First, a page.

When immigrants came to the U.S. from various lands, they strove to become thoroughly American. It became common practice to speak only English in the presence of the children. However, one expression Norwegian immigrants found it impossible to shed was "uff da!" The term sounds just like what it seeks to convey: disgruntlement.
Professor Odd Lovoll of St. Olaf College (in Minnesota) was quoted in the Norwegian press as bemoaning the lack of conversancy of most Norwegian Americans with the Norwegian language -- with the Norwegian vocabulary of most limited to "uff da." What this reflects is that "uff da" is probably the Norwegian expression best known to Norwegian Americans.
It is a perfectly polite expression which may be used in place of various vulgarisms employed to evince displeasure. One wag has observed, "In Norway, Charlie Brown says, 'uff da!' instead of 'Good grief!.' "
It is an analogue of such words in other languages as "oy vey" or "carumba."
"Da" means "then." Literally, "ja da" means "yes, then," "nei da" means "no, then," and "uff da" means, well, "uff, then."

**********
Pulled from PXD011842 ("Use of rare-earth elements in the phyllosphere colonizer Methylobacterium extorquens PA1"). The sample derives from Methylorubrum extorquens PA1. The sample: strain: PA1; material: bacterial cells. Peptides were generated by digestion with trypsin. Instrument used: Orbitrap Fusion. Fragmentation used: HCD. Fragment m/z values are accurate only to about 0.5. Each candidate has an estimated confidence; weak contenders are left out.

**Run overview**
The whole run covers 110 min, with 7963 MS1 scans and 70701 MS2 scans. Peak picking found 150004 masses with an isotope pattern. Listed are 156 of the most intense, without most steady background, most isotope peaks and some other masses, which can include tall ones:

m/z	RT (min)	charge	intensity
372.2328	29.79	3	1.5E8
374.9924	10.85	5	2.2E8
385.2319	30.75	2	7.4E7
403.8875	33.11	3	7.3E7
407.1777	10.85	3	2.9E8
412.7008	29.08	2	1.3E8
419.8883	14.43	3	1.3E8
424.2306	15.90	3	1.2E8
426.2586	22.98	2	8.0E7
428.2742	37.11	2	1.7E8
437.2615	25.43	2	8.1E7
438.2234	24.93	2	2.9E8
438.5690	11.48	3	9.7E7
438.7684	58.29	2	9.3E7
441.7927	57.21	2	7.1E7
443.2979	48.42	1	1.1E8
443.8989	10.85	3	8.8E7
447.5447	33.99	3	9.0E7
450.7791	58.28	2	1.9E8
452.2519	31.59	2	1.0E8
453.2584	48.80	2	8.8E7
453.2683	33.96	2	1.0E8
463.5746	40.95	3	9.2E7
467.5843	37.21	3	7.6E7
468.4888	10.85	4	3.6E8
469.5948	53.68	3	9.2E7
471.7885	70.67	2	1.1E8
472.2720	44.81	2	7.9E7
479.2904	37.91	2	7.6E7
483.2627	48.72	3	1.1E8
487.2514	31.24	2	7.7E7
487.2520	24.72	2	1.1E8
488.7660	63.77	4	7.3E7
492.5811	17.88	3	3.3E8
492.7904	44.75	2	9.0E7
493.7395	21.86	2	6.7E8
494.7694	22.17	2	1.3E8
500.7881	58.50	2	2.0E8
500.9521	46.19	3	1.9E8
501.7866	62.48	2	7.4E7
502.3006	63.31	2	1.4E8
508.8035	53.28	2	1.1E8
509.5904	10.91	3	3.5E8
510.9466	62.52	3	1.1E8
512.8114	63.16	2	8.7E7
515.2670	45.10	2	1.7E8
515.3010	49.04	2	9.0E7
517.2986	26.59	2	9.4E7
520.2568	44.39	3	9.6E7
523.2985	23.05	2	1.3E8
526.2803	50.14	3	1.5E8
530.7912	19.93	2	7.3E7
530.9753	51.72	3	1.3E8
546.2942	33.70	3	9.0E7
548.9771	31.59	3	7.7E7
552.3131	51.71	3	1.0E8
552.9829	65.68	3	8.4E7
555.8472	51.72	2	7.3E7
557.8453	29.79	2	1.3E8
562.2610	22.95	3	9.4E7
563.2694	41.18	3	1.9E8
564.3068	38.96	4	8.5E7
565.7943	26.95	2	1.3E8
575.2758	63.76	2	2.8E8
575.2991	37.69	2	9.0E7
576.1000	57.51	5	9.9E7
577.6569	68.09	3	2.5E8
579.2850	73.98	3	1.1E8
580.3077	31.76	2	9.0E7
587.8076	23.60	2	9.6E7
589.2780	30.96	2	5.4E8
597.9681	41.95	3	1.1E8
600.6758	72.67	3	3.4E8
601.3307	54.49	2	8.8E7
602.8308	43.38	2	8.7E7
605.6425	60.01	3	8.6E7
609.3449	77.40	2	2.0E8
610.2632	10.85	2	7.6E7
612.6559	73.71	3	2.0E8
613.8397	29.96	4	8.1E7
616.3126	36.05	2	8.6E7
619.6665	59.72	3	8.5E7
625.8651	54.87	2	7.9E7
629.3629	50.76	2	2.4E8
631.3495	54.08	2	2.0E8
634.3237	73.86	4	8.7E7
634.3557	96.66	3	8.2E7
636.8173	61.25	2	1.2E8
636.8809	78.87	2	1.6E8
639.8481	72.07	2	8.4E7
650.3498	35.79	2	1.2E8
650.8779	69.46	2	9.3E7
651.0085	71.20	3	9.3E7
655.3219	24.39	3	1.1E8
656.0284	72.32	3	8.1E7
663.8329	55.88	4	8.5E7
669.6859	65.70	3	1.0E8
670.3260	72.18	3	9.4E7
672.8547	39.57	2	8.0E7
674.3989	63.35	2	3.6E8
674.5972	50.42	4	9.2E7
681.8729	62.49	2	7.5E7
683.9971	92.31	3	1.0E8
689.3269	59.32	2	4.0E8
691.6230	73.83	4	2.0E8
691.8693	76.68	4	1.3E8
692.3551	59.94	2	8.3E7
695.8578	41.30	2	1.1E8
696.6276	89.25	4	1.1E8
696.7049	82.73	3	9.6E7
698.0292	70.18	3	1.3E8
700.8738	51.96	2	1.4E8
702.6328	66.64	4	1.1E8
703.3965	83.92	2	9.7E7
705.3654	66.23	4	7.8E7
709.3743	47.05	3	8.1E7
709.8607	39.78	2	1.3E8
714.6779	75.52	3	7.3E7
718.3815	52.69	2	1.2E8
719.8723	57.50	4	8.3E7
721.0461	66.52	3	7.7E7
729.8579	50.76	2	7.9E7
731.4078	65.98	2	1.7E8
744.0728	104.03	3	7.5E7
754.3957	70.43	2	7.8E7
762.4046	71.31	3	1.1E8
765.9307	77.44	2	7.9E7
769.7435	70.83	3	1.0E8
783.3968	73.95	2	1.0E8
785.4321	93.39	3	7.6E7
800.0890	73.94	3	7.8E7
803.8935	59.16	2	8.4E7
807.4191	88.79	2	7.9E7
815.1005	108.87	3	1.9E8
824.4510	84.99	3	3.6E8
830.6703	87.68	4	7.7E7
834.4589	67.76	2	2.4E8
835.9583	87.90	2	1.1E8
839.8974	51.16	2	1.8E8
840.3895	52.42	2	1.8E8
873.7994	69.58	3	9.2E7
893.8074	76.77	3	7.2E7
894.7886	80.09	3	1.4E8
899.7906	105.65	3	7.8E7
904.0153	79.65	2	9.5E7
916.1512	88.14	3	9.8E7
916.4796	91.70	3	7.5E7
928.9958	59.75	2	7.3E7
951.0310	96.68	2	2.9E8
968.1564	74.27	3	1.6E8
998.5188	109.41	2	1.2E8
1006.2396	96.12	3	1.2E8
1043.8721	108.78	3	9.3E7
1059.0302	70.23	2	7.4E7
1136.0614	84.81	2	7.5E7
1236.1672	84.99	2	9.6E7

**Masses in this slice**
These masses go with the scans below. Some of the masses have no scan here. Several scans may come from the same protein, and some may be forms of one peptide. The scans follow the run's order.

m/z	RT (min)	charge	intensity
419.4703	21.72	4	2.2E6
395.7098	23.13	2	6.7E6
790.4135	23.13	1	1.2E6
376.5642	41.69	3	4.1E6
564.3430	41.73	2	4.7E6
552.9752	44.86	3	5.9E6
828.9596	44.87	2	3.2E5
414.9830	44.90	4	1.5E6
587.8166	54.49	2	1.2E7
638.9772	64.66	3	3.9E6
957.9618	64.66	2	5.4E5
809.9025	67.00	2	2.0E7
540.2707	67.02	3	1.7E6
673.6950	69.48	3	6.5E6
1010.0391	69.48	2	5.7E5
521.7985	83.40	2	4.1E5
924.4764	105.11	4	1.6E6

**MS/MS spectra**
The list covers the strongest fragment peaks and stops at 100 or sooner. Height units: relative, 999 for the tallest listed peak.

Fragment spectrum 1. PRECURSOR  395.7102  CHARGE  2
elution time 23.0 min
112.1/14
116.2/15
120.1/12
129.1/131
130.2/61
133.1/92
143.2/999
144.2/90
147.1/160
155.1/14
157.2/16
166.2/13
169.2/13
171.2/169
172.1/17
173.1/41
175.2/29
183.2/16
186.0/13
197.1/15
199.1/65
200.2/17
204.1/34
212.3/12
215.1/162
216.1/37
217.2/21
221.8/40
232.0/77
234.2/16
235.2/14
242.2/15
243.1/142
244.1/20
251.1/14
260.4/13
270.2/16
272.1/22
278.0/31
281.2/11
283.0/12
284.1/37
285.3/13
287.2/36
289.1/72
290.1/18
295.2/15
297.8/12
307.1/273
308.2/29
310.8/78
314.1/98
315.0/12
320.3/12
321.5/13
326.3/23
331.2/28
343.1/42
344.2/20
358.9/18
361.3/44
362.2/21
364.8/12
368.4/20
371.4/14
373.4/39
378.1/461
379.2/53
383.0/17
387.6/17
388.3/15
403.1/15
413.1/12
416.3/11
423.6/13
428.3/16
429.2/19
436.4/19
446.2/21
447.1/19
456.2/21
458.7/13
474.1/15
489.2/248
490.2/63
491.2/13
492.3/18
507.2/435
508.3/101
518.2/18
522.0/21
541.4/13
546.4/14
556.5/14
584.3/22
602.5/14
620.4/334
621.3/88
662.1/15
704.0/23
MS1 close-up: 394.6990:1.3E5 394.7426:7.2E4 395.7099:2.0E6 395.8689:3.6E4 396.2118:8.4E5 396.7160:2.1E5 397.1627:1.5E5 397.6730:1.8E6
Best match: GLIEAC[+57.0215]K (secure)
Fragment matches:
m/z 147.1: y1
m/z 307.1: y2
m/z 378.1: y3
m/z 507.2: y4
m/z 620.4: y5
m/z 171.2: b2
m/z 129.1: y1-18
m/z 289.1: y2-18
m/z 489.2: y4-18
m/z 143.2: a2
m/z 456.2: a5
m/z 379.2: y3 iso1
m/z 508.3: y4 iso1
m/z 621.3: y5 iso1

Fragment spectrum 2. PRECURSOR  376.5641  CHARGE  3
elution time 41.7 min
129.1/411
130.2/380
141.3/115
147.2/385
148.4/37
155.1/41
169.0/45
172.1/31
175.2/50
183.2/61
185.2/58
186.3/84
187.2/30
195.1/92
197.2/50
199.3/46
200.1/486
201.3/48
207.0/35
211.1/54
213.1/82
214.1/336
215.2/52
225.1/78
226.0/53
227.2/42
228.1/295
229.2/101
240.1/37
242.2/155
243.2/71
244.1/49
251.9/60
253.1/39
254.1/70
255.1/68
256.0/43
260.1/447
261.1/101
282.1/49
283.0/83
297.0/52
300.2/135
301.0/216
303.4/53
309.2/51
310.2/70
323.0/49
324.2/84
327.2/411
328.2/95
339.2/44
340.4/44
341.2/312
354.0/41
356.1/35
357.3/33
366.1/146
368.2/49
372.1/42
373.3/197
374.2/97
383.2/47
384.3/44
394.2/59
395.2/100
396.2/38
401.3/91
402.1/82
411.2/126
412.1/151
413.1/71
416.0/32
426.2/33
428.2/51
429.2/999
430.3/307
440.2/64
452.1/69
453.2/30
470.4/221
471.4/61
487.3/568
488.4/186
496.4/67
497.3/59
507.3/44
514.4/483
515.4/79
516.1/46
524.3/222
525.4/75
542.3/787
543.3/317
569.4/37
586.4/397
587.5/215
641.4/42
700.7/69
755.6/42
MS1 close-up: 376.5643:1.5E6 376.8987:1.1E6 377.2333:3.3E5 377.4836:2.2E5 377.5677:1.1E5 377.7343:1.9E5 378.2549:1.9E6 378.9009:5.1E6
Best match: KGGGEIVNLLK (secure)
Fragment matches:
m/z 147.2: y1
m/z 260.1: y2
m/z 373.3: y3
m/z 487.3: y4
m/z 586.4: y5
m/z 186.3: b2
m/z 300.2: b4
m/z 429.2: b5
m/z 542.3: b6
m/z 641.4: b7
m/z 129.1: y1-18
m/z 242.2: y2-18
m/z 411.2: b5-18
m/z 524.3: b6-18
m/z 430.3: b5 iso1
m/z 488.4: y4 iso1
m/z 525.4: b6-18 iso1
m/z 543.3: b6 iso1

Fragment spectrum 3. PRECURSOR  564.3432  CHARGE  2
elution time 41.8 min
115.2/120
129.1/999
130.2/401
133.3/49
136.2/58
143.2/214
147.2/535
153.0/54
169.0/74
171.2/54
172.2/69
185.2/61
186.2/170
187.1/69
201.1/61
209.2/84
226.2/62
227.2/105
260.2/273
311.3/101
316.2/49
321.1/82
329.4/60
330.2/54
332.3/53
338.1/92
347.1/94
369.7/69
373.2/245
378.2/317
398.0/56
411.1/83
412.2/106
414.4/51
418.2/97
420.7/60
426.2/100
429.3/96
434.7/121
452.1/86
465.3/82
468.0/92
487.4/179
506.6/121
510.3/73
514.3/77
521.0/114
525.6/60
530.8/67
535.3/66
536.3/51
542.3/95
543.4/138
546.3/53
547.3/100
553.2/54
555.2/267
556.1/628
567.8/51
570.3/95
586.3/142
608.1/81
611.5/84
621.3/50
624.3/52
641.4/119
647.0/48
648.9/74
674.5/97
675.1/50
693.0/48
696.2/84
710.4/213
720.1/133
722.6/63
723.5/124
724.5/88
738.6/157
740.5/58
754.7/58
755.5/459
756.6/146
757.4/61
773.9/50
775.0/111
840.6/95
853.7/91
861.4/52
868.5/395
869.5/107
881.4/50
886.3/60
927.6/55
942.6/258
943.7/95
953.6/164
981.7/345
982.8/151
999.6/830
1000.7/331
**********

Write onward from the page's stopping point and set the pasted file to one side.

Dag Petter Eide of Ålesund suggests we might be "a bit too engaged by the little quite meaningless phrase." It's understandable that in Norway, little significance would be ascribed to that or any other commonly uttered expression. But in the U.S.A., those of us of Norwegian extraction are united by our memories of our progenitors grumbling, "Uff da!" Eide notes that "søren" is a term that might be invoked on any occasion when "uff da" seems appropriate. But "uff da" has the sound that perfectly matches the emotion, and is the phrase that comes readily to our minds if not to our lips.
"Uff da!" is no longer an expression cognizable only by Norwegians and those of Norwegian extraction. Evidence of that is "Uff Da" page in English posted by a Japanese neurologist, "Dr. Y" (Shunji Yasaki). The website has no relation to Norway except for its inspiration: while in Minnesota, Dr. Yasaki befriended some Norwegian Americans and encountered the expression "uff da."
The opening of the joke page reads:
(c) 1998-2007, Roger M. Grace. All rights reserved.